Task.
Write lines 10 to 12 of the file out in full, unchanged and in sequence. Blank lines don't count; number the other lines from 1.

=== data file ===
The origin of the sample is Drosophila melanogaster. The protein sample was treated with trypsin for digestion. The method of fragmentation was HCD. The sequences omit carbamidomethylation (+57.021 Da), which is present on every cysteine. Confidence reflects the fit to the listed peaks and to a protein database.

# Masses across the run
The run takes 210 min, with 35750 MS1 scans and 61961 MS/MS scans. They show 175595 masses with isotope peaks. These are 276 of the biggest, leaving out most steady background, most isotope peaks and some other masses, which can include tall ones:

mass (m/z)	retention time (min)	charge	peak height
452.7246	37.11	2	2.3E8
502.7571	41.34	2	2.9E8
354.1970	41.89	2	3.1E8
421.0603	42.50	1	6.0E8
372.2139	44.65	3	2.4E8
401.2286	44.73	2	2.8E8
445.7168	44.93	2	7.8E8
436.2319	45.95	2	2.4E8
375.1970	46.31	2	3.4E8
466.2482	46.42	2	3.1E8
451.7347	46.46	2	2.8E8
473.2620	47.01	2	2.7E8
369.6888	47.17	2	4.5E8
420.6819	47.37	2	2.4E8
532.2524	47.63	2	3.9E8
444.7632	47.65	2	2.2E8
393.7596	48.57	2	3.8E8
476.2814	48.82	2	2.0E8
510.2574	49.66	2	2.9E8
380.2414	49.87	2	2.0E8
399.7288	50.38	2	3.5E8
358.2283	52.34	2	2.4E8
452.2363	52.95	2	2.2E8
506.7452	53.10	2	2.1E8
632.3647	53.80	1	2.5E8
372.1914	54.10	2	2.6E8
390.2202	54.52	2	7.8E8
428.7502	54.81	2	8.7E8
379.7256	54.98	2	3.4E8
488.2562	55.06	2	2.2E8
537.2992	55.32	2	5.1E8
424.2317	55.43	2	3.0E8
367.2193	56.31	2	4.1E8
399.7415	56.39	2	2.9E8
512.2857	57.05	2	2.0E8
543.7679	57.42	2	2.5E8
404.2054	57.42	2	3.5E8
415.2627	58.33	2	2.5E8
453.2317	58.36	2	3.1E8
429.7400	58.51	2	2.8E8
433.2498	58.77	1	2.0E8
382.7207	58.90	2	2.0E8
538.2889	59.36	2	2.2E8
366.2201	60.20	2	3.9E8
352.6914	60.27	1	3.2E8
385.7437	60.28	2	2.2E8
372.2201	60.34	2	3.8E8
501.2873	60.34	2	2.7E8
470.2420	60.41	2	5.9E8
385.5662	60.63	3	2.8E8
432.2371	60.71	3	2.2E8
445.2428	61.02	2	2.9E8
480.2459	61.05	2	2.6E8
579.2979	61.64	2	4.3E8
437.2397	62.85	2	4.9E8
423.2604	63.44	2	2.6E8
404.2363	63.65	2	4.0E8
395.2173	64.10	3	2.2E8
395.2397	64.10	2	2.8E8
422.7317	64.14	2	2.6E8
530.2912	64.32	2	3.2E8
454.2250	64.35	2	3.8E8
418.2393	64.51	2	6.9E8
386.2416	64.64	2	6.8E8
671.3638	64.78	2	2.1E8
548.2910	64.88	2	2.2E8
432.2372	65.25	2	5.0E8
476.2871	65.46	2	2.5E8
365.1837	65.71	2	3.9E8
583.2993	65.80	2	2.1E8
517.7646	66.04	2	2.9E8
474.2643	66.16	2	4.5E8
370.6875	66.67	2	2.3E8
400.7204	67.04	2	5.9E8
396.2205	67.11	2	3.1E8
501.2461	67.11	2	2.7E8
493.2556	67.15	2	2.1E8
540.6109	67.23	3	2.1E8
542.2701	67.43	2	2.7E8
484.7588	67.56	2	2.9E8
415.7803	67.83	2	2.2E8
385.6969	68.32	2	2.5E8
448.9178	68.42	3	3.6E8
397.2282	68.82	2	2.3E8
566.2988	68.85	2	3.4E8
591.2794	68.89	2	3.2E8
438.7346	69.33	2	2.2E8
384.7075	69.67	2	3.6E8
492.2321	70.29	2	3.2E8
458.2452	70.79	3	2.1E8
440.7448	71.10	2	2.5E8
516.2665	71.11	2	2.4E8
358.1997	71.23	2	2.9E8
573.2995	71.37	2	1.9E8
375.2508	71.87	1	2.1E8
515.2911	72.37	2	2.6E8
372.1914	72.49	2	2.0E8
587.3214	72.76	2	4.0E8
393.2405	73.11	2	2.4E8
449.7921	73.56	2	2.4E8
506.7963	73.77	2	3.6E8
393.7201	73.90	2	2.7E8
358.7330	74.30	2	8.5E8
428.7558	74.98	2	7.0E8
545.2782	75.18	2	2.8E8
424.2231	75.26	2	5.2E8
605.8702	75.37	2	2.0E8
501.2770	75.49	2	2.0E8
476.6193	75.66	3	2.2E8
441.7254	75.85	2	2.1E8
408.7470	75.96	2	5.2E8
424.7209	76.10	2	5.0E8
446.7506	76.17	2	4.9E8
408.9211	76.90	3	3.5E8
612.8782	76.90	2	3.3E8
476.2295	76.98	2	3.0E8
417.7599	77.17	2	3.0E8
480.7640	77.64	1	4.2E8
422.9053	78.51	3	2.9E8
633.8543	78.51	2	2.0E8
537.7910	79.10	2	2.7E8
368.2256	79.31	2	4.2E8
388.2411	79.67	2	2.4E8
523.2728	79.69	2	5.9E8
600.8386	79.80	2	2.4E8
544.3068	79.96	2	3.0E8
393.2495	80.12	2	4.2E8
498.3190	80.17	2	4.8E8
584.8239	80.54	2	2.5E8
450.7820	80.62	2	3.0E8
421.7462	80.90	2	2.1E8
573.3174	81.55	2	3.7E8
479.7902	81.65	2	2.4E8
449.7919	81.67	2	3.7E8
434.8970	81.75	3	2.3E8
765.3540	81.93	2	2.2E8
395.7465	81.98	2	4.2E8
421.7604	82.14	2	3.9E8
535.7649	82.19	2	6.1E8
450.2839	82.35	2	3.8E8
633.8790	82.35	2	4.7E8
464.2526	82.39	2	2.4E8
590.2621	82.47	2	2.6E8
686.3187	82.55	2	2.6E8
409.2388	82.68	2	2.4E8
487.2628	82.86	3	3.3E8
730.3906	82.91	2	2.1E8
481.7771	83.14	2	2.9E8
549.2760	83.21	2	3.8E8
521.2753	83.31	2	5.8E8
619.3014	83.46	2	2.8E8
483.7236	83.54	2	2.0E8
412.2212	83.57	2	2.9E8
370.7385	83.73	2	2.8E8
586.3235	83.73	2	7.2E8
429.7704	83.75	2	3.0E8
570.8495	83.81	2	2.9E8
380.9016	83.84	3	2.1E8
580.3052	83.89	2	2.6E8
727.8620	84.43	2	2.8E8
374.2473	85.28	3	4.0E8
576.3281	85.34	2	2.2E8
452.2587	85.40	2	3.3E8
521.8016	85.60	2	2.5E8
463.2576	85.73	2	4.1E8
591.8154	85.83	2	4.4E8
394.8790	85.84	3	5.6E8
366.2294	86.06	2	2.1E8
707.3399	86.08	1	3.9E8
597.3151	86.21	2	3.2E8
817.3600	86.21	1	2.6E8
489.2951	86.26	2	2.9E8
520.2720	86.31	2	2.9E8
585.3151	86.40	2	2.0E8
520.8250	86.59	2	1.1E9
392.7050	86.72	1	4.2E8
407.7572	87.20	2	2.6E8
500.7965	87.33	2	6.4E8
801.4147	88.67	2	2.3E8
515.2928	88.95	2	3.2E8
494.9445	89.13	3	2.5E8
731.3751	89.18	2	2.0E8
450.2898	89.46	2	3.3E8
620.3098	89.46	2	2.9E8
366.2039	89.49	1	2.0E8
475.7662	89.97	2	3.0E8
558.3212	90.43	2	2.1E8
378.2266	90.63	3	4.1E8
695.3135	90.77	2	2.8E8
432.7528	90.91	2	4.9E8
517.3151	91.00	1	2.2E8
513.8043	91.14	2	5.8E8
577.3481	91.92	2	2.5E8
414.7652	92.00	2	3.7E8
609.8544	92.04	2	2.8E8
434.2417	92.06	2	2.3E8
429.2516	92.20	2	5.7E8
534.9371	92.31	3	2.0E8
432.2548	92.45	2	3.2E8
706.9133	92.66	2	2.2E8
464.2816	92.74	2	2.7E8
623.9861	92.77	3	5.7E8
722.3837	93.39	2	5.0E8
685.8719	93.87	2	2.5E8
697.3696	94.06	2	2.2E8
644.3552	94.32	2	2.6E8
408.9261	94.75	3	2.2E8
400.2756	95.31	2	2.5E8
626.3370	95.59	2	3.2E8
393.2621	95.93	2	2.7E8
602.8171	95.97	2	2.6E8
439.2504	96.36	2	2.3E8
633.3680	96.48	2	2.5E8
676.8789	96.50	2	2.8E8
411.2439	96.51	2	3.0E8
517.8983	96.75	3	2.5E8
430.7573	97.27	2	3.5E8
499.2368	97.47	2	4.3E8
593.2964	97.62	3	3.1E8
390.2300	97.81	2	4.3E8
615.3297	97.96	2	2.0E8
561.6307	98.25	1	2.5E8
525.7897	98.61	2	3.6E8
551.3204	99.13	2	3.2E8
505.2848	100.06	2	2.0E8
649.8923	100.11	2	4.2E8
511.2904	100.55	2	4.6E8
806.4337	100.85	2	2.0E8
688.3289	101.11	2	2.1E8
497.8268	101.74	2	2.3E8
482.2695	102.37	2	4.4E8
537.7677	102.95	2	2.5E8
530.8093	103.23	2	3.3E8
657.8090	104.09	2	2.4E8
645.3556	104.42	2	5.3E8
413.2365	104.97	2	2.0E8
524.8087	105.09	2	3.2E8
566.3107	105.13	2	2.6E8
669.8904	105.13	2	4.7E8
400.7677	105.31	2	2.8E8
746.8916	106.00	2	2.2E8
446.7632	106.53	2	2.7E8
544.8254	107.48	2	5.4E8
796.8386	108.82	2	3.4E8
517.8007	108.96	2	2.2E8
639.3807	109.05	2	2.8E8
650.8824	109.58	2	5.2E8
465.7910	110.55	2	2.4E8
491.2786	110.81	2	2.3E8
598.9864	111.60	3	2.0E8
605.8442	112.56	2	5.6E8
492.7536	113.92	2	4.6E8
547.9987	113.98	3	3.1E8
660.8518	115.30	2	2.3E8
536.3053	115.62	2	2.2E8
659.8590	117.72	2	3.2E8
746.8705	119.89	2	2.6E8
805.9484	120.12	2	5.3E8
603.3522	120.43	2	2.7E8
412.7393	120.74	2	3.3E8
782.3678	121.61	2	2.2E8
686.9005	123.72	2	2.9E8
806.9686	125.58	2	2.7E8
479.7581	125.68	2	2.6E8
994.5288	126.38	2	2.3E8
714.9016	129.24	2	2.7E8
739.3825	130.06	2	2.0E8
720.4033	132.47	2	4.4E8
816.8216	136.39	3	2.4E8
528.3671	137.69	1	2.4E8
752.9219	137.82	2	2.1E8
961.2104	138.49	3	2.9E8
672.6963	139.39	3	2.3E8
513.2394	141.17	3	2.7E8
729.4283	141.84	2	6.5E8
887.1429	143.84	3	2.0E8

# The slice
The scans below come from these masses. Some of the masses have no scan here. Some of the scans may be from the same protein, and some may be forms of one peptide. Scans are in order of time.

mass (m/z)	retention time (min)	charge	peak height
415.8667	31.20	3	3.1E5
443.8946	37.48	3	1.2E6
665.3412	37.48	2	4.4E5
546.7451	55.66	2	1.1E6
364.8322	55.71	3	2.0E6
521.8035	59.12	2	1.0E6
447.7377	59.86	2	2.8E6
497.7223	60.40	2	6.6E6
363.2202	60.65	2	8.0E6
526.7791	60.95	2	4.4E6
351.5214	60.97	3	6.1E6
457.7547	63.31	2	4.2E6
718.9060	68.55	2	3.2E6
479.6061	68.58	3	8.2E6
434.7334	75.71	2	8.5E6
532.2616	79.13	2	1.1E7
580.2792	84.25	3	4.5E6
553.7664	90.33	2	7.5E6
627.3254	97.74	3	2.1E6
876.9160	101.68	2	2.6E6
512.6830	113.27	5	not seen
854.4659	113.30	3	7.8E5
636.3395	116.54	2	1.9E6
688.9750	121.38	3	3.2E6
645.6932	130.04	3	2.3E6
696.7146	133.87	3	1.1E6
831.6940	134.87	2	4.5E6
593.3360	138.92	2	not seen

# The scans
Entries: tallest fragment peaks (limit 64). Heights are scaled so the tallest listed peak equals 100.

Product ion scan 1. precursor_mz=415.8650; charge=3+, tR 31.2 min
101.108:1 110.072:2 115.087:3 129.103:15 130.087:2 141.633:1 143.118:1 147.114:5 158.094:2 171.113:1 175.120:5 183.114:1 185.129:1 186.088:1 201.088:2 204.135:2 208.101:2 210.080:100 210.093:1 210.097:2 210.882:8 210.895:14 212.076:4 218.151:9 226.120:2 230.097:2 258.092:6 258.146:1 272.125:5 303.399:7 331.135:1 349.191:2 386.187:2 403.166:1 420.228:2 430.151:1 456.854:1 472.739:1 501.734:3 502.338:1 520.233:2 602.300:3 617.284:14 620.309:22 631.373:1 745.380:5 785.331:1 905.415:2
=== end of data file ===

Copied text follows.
401.2286	44.73	2	2.8E8
445.7168	44.93	2	7.8E8
436.2319	45.95	2	2.4E8